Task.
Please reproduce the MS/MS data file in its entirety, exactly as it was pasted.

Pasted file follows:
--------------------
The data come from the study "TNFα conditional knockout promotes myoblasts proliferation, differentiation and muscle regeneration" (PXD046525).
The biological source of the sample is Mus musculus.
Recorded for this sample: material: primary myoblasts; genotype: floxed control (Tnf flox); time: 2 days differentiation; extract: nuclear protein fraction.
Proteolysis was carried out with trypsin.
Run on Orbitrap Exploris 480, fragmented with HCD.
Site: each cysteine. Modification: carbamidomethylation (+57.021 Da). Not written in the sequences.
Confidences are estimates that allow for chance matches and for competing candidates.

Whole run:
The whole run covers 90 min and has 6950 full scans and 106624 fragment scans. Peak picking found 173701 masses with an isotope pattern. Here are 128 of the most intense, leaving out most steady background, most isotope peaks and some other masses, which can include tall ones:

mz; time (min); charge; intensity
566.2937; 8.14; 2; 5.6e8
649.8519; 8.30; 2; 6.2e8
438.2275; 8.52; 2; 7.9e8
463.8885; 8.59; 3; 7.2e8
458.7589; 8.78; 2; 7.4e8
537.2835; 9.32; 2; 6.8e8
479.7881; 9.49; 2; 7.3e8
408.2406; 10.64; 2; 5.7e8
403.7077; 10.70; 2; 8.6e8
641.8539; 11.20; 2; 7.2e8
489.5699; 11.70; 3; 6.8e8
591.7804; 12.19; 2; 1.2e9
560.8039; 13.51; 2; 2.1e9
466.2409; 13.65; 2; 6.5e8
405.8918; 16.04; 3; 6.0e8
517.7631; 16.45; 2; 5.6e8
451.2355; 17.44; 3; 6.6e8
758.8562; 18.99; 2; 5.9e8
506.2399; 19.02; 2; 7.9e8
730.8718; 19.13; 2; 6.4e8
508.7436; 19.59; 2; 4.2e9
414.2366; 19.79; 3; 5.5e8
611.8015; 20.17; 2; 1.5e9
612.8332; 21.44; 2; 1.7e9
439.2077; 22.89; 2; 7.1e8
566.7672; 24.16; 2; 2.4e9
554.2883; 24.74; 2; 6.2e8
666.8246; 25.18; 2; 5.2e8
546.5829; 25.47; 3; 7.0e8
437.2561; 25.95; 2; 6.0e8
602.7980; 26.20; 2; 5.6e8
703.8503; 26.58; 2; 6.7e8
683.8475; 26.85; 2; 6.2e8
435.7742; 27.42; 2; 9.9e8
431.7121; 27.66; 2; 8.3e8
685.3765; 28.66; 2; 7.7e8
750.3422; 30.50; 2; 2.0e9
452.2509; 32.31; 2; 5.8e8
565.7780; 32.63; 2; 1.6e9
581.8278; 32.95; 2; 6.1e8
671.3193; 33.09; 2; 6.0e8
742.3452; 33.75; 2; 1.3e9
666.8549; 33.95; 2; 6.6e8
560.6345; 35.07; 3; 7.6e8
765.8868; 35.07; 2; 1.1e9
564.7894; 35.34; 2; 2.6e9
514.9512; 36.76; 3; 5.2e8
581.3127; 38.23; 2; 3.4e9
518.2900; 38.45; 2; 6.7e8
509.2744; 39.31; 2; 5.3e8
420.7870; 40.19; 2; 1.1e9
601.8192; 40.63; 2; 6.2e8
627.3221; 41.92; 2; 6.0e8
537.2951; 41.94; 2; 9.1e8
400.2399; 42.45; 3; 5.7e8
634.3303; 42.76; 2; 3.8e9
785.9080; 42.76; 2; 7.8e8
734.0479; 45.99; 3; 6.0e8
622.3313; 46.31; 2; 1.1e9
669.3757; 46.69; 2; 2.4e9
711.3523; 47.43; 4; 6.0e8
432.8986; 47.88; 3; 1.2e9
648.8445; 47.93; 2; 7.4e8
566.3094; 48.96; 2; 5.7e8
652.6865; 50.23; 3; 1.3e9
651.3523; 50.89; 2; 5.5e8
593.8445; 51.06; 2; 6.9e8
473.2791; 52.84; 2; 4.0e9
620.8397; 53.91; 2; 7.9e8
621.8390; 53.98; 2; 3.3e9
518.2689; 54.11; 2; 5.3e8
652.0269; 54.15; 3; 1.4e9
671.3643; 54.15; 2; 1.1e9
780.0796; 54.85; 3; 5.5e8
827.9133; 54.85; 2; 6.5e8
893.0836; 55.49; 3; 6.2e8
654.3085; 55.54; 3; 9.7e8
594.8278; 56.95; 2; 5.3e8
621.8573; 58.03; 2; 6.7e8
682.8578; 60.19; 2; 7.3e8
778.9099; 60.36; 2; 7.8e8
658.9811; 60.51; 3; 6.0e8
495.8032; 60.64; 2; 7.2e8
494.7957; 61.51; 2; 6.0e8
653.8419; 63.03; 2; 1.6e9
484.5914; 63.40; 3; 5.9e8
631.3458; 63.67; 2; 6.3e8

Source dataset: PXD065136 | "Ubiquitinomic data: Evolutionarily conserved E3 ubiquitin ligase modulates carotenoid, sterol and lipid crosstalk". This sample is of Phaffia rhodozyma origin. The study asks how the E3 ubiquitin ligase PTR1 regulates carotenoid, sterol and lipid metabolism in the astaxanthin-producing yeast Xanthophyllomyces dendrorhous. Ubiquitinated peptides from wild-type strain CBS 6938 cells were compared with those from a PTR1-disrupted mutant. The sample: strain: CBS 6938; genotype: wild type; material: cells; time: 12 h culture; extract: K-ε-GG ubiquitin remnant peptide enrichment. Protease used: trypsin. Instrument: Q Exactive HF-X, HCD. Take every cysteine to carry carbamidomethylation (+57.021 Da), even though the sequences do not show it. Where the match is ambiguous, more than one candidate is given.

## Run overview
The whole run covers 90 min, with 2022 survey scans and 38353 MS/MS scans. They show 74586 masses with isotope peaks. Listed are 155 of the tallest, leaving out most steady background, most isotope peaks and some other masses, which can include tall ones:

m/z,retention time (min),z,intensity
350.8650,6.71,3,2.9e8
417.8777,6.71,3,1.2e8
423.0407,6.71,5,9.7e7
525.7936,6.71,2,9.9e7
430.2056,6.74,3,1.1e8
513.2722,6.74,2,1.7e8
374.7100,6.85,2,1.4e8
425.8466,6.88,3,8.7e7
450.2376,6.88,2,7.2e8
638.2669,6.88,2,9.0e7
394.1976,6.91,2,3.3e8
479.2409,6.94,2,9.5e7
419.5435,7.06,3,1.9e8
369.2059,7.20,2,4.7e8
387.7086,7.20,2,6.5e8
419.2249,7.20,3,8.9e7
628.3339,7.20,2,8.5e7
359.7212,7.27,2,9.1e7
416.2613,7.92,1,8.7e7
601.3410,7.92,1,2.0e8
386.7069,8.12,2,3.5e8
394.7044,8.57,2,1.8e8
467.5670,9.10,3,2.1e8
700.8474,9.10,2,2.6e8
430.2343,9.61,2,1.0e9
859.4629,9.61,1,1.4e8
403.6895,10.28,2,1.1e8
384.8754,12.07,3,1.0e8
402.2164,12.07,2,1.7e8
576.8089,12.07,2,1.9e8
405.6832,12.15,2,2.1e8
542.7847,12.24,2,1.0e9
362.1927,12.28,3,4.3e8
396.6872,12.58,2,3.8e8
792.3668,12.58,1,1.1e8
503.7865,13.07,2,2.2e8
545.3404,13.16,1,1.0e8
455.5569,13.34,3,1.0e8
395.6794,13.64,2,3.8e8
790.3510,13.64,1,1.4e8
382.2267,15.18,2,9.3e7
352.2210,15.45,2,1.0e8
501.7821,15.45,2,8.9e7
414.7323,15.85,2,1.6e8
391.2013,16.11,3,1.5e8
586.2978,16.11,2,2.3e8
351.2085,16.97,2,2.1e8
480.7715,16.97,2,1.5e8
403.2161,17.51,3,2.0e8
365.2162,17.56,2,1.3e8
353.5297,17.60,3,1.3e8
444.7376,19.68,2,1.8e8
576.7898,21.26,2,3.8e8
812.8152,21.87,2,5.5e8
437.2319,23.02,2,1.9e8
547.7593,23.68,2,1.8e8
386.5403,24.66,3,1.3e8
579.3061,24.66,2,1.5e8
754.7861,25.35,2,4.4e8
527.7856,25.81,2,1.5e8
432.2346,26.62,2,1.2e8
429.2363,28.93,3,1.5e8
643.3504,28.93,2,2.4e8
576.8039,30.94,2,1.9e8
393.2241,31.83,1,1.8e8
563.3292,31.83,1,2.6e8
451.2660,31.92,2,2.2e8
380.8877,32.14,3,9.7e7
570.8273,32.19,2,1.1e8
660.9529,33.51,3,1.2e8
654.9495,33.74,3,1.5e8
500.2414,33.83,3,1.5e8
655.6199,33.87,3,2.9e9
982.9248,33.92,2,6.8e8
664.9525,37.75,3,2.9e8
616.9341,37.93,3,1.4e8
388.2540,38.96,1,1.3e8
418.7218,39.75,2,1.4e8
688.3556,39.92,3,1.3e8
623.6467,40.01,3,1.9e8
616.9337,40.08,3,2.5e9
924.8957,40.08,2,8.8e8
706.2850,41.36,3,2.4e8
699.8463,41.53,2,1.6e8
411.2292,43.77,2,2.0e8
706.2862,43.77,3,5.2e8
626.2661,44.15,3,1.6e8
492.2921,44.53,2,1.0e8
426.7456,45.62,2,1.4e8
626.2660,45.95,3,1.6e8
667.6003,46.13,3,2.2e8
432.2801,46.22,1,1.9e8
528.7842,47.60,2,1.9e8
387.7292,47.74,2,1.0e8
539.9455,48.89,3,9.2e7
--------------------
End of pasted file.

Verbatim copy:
The data come from the study "TNFα conditional knockout promotes myoblasts proliferation, differentiation and muscle regeneration" (PXD046525).
The biological source of the sample is Mus musculus.
Recorded for this sample: material: primary myoblasts; genotype: floxed control (Tnf flox); time: 2 days differentiation; extract: nuclear protein fraction.
Proteolysis was carried out with trypsin.
Run on Orbitrap Exploris 480, fragmented with HCD.
Site: each cysteine. Modification: carbamidomethylation (+57.021 Da). Not written in the sequences.
Confidences are estimates that allow for chance matches and for competing candidates.

Whole run:
The whole run covers 90 min and has 6950 full scans and 106624 fragment scans. Peak picking found 173701 masses with an isotope pattern. Here are 128 of the most intense, leaving out most steady background, most isotope peaks and some other masses, which can include tall ones:

mz; time (min); charge; intensity
566.2937; 8.14; 2; 5.6e8
649.8519; 8.30; 2; 6.2e8
438.2275; 8.52; 2; 7.9e8
463.8885; 8.59; 3; 7.2e8
458.7589; 8.78; 2; 7.4e8
537.2835; 9.32; 2; 6.8e8
479.7881; 9.49; 2; 7.3e8
408.2406; 10.64; 2; 5.7e8
403.7077; 10.70; 2; 8.6e8
641.8539; 11.20; 2; 7.2e8
489.5699; 11.70; 3; 6.8e8
591.7804; 12.19; 2; 1.2e9
560.8039; 13.51; 2; 2.1e9
466.2409; 13.65; 2; 6.5e8
405.8918; 16.04; 3; 6.0e8
517.7631; 16.45; 2; 5.6e8
451.2355; 17.44; 3; 6.6e8
758.8562; 18.99; 2; 5.9e8
506.2399; 19.02; 2; 7.9e8
730.8718; 19.13; 2; 6.4e8
508.7436; 19.59; 2; 4.2e9
414.2366; 19.79; 3; 5.5e8
611.8015; 20.17; 2; 1.5e9
612.8332; 21.44; 2; 1.7e9
439.2077; 22.89; 2; 7.1e8
566.7672; 24.16; 2; 2.4e9
554.2883; 24.74; 2; 6.2e8
666.8246; 25.18; 2; 5.2e8
546.5829; 25.47; 3; 7.0e8
437.2561; 25.95; 2; 6.0e8
602.7980; 26.20; 2; 5.6e8
703.8503; 26.58; 2; 6.7e8
683.8475; 26.85; 2; 6.2e8
435.7742; 27.42; 2; 9.9e8
431.7121; 27.66; 2; 8.3e8
685.3765; 28.66; 2; 7.7e8
750.3422; 30.50; 2; 2.0e9
452.2509; 32.31; 2; 5.8e8
565.7780; 32.63; 2; 1.6e9
581.8278; 32.95; 2; 6.1e8
671.3193; 33.09; 2; 6.0e8
742.3452; 33.75; 2; 1.3e9
666.8549; 33.95; 2; 6.6e8
560.6345; 35.07; 3; 7.6e8
765.8868; 35.07; 2; 1.1e9
564.7894; 35.34; 2; 2.6e9
514.9512; 36.76; 3; 5.2e8
581.3127; 38.23; 2; 3.4e9
518.2900; 38.45; 2; 6.7e8
509.2744; 39.31; 2; 5.3e8
420.7870; 40.19; 2; 1.1e9
601.8192; 40.63; 2; 6.2e8
627.3221; 41.92; 2; 6.0e8
537.2951; 41.94; 2; 9.1e8
400.2399; 42.45; 3; 5.7e8
634.3303; 42.76; 2; 3.8e9
785.9080; 42.76; 2; 7.8e8
734.0479; 45.99; 3; 6.0e8
622.3313; 46.31; 2; 1.1e9
669.3757; 46.69; 2; 2.4e9
711.3523; 47.43; 4; 6.0e8
432.8986; 47.88; 3; 1.2e9
648.8445; 47.93; 2; 7.4e8
566.3094; 48.96; 2; 5.7e8
652.6865; 50.23; 3; 1.3e9
651.3523; 50.89; 2; 5.5e8
593.8445; 51.06; 2; 6.9e8
473.2791; 52.84; 2; 4.0e9
620.8397; 53.91; 2; 7.9e8
621.8390; 53.98; 2; 3.3e9
518.2689; 54.11; 2; 5.3e8
652.0269; 54.15; 3; 1.4e9
671.3643; 54.15; 2; 1.1e9
780.0796; 54.85; 3; 5.5e8
827.9133; 54.85; 2; 6.5e8
893.0836; 55.49; 3; 6.2e8
654.3085; 55.54; 3; 9.7e8
594.8278; 56.95; 2; 5.3e8
621.8573; 58.03; 2; 6.7e8
682.8578; 60.19; 2; 7.3e8
778.9099; 60.36; 2; 7.8e8
658.9811; 60.51; 3; 6.0e8
495.8032; 60.64; 2; 7.2e8
494.7957; 61.51; 2; 6.0e8
653.8419; 63.03; 2; 1.6e9
484.5914; 63.40; 3; 5.9e8
631.3458; 63.67; 2; 6.3e8

Source dataset: PXD065136 | "Ubiquitinomic data: Evolutionarily conserved E3 ubiquitin ligase modulates carotenoid, sterol and lipid crosstalk". This sample is of Phaffia rhodozyma origin. The study asks how the E3 ubiquitin ligase PTR1 regulates carotenoid, sterol and lipid metabolism in the astaxanthin-producing yeast Xanthophyllomyces dendrorhous. Ubiquitinated peptides from wild-type strain CBS 6938 cells were compared with those from a PTR1-disrupted mutant. The sample: strain: CBS 6938; genotype: wild type; material: cells; time: 12 h culture; extract: K-ε-GG ubiquitin remnant peptide enrichment. Protease used: trypsin. Instrument: Q Exactive HF-X, HCD. Take every cysteine to carry carbamidomethylation (+57.021 Da), even though the sequences do not show it. Where the match is ambiguous, more than one candidate is given.

## Run overview
The whole run covers 90 min, with 2022 survey scans and 38353 MS/MS scans. They show 74586 masses with isotope peaks. Listed are 155 of the tallest, leaving out most steady background, most isotope peaks and some other masses, which can include tall ones:

m/z,retention time (min),z,intensity
350.8650,6.71,3,2.9e8
417.8777,6.71,3,1.2e8
423.0407,6.71,5,9.7e7
525.7936,6.71,2,9.9e7
430.2056,6.74,3,1.1e8
513.2722,6.74,2,1.7e8
374.7100,6.85,2,1.4e8
425.8466,6.88,3,8.7e7
450.2376,6.88,2,7.2e8
638.2669,6.88,2,9.0e7
394.1976,6.91,2,3.3e8
479.2409,6.94,2,9.5e7
419.5435,7.06,3,1.9e8
369.2059,7.20,2,4.7e8
387.7086,7.20,2,6.5e8
419.2249,7.20,3,8.9e7
628.3339,7.20,2,8.5e7
359.7212,7.27,2,9.1e7
416.2613,7.92,1,8.7e7
601.3410,7.92,1,2.0e8
386.7069,8.12,2,3.5e8
394.7044,8.57,2,1.8e8
467.5670,9.10,3,2.1e8
700.8474,9.10,2,2.6e8
430.2343,9.61,2,1.0e9
859.4629,9.61,1,1.4e8
403.6895,10.28,2,1.1e8
384.8754,12.07,3,1.0e8
402.2164,12.07,2,1.7e8
576.8089,12.07,2,1.9e8
405.6832,12.15,2,2.1e8
542.7847,12.24,2,1.0e9
362.1927,12.28,3,4.3e8
396.6872,12.58,2,3.8e8
792.3668,12.58,1,1.1e8
503.7865,13.07,2,2.2e8
545.3404,13.16,1,1.0e8
455.5569,13.34,3,1.0e8
395.6794,13.64,2,3.8e8
790.3510,13.64,1,1.4e8
382.2267,15.18,2,9.3e7
352.2210,15.45,2,1.0e8
501.7821,15.45,2,8.9e7
414.7323,15.85,2,1.6e8
391.2013,16.11,3,1.5e8
586.2978,16.11,2,2.3e8
351.2085,16.97,2,2.1e8
480.7715,16.97,2,1.5e8
403.2161,17.51,3,2.0e8
365.2162,17.56,2,1.3e8
353.5297,17.60,3,1.3e8
444.7376,19.68,2,1.8e8
576.7898,21.26,2,3.8e8
812.8152,21.87,2,5.5e8
437.2319,23.02,2,1.9e8
547.7593,23.68,2,1.8e8
386.5403,24.66,3,1.3e8
579.3061,24.66,2,1.5e8
754.7861,25.35,2,4.4e8
527.7856,25.81,2,1.5e8
432.2346,26.62,2,1.2e8
429.2363,28.93,3,1.5e8
643.3504,28.93,2,2.4e8
576.8039,30.94,2,1.9e8
393.2241,31.83,1,1.8e8
563.3292,31.83,1,2.6e8
451.2660,31.92,2,2.2e8
380.8877,32.14,3,9.7e7
570.8273,32.19,2,1.1e8
660.9529,33.51,3,1.2e8
654.9495,33.74,3,1.5e8
500.2414,33.83,3,1.5e8
655.6199,33.87,3,2.9e9
982.9248,33.92,2,6.8e8
664.9525,37.75,3,2.9e8
616.9341,37.93,3,1.4e8
388.2540,38.96,1,1.3e8
418.7218,39.75,2,1.4e8
688.3556,39.92,3,1.3e8
623.6467,40.01,3,1.9e8
616.9337,40.08,3,2.5e9
924.8957,40.08,2,8.8e8
706.2850,41.36,3,2.4e8
699.8463,41.53,2,1.6e8
411.2292,43.77,2,2.0e8
706.2862,43.77,3,5.2e8
626.2661,44.15,3,1.6e8
492.2921,44.53,2,1.0e8
426.7456,45.62,2,1.4e8
626.2660,45.95,3,1.6e8
667.6003,46.13,3,2.2e8
432.2801,46.22,1,1.9e8
528.7842,47.60,2,1.9e8
387.7292,47.74,2,1.0e8
539.9455,48.89,3,9.2e7